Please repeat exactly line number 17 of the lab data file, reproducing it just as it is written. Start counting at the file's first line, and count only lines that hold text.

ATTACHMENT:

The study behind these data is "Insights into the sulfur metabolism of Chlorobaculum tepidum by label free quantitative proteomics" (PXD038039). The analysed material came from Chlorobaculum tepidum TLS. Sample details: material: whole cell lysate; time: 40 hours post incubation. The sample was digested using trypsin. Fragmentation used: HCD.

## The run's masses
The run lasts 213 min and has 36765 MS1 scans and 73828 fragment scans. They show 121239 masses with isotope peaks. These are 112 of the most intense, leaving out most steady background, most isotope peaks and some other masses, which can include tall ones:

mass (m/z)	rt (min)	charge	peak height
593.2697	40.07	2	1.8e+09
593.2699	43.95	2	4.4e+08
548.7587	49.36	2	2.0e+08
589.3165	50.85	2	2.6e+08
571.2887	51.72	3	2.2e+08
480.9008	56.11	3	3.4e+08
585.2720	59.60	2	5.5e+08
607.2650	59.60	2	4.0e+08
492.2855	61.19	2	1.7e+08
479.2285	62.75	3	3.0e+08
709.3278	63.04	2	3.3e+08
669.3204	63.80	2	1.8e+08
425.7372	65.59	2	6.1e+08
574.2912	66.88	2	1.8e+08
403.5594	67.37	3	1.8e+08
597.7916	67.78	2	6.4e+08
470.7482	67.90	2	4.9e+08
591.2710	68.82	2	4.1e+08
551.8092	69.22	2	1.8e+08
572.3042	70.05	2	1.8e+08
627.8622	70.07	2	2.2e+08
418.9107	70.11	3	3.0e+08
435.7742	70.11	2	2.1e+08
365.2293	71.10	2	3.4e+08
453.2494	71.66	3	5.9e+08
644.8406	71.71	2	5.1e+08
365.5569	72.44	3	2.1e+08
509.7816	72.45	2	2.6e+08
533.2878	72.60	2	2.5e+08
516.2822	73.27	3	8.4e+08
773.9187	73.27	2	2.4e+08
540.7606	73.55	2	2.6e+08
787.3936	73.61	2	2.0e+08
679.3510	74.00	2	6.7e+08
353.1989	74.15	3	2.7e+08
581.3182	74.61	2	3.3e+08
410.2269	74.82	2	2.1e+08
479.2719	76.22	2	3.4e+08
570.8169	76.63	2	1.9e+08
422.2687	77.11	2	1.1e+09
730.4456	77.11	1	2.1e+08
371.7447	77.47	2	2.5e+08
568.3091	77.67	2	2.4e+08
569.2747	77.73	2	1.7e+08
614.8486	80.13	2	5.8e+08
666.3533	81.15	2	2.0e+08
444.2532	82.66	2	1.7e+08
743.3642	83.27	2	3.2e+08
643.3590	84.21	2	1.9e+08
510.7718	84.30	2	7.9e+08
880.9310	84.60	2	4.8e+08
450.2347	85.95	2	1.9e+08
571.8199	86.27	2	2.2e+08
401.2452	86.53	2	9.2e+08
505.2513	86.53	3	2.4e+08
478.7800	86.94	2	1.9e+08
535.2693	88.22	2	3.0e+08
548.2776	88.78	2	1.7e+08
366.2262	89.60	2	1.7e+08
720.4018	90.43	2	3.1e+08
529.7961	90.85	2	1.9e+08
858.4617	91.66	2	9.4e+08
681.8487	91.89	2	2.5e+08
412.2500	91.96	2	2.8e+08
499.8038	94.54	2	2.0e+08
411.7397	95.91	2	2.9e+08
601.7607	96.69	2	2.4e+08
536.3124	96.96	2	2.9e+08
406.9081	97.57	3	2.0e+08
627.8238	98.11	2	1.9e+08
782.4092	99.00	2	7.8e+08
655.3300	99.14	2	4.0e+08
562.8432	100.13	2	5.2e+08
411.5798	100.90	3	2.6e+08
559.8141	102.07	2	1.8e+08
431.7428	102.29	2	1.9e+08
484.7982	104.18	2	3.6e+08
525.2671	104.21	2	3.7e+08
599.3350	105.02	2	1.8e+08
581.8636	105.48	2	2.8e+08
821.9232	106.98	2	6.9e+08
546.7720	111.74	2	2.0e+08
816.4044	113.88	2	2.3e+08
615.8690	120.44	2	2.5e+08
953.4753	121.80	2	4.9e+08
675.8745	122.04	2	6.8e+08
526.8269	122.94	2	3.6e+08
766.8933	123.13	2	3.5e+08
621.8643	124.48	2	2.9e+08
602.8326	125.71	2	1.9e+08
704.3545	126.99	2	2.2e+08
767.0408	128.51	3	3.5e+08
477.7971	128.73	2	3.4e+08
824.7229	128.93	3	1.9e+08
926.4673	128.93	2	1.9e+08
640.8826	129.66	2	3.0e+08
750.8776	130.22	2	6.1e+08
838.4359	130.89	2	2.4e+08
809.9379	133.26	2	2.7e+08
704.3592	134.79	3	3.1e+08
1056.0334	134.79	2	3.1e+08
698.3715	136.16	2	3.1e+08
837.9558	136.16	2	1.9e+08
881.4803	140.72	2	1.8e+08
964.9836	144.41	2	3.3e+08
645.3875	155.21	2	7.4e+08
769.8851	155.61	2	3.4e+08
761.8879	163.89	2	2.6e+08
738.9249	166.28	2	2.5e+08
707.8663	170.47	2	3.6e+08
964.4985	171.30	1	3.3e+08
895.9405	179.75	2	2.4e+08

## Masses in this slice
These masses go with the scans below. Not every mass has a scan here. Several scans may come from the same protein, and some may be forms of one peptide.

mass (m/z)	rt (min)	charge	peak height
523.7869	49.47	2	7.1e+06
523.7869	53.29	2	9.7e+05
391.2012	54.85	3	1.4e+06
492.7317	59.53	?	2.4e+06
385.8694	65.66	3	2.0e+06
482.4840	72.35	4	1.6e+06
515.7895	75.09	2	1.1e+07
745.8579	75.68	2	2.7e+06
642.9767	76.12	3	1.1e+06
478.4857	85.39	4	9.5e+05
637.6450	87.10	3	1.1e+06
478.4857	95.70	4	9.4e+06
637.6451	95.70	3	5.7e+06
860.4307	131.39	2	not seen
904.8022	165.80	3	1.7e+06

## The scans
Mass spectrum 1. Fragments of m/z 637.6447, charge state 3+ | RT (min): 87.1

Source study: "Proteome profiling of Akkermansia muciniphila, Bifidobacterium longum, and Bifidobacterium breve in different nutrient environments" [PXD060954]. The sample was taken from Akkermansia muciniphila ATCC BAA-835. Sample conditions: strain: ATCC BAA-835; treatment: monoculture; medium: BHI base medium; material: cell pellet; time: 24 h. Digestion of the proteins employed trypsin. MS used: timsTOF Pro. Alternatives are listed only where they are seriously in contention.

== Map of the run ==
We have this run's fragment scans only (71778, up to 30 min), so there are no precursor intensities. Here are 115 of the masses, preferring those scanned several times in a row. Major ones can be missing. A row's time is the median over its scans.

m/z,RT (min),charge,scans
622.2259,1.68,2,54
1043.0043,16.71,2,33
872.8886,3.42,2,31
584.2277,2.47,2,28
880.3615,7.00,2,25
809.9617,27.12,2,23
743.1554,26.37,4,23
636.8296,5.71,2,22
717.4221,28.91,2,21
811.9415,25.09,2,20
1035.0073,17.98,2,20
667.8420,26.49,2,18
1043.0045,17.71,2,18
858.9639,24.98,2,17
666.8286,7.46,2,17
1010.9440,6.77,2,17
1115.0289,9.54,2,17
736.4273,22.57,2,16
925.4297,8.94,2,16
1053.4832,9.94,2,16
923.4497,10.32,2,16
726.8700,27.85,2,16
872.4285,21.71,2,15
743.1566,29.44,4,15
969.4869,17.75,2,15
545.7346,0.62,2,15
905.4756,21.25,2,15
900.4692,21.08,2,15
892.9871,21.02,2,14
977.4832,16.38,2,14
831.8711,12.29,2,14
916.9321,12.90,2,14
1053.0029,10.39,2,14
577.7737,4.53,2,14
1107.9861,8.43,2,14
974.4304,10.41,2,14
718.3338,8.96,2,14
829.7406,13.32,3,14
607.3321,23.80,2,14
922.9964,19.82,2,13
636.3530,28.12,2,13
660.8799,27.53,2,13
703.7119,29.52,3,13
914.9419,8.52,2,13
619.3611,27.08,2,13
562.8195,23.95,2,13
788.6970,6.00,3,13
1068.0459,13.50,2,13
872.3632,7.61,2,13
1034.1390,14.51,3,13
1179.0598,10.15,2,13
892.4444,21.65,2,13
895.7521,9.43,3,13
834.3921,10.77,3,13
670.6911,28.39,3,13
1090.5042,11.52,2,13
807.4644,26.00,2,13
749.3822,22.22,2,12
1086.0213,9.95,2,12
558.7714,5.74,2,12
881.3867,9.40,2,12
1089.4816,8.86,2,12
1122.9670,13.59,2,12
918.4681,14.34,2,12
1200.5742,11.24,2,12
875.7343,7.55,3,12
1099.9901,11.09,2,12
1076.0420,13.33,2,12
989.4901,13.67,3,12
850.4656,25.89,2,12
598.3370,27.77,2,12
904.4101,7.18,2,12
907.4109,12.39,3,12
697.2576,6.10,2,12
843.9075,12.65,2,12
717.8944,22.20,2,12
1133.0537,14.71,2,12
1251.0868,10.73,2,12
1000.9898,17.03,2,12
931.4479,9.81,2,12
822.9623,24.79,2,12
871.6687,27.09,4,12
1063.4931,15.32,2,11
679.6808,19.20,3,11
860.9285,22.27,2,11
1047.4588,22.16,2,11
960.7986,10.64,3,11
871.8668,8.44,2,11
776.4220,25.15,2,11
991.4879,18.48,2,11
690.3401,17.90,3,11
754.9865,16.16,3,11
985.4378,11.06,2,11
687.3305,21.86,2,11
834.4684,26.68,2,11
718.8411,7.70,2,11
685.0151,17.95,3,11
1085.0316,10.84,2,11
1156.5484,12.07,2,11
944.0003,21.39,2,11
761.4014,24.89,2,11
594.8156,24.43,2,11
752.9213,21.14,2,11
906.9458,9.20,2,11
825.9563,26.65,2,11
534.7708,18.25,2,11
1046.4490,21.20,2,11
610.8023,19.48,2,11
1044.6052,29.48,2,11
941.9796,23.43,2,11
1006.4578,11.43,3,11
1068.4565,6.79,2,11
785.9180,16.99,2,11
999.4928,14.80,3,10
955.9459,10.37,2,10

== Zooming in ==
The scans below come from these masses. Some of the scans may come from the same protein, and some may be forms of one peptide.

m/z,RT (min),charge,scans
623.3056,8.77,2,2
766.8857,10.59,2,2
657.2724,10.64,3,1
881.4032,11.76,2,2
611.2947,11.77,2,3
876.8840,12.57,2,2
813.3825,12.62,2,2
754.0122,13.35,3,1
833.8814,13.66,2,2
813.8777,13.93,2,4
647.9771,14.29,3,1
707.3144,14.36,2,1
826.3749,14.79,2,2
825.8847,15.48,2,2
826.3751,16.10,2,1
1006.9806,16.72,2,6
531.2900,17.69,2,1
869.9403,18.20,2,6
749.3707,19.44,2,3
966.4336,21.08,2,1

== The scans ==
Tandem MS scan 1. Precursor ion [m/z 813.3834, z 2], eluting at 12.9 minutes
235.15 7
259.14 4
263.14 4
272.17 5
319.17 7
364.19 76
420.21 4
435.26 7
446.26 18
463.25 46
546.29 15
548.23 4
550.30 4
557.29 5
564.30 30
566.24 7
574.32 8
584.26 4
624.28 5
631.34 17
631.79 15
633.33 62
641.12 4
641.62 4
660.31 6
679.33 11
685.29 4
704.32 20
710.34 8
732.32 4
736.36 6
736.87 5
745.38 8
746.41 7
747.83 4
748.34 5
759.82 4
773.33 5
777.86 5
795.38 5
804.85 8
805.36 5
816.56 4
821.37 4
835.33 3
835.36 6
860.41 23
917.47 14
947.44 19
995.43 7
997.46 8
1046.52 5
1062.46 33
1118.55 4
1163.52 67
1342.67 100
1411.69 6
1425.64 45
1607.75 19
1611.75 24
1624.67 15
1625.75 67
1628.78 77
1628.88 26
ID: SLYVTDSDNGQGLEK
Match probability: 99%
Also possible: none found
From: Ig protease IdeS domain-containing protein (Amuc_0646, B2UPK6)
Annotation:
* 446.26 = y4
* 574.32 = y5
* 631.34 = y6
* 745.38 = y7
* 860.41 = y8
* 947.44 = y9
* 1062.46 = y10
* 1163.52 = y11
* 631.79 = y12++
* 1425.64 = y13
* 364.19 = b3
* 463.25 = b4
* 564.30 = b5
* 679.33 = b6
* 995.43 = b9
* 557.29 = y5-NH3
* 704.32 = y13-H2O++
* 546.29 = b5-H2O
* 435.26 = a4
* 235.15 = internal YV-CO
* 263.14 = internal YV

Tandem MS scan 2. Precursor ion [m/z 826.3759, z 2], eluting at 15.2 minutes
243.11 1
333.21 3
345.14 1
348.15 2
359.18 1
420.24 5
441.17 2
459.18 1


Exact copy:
425.7372	65.59	2	6.1e+08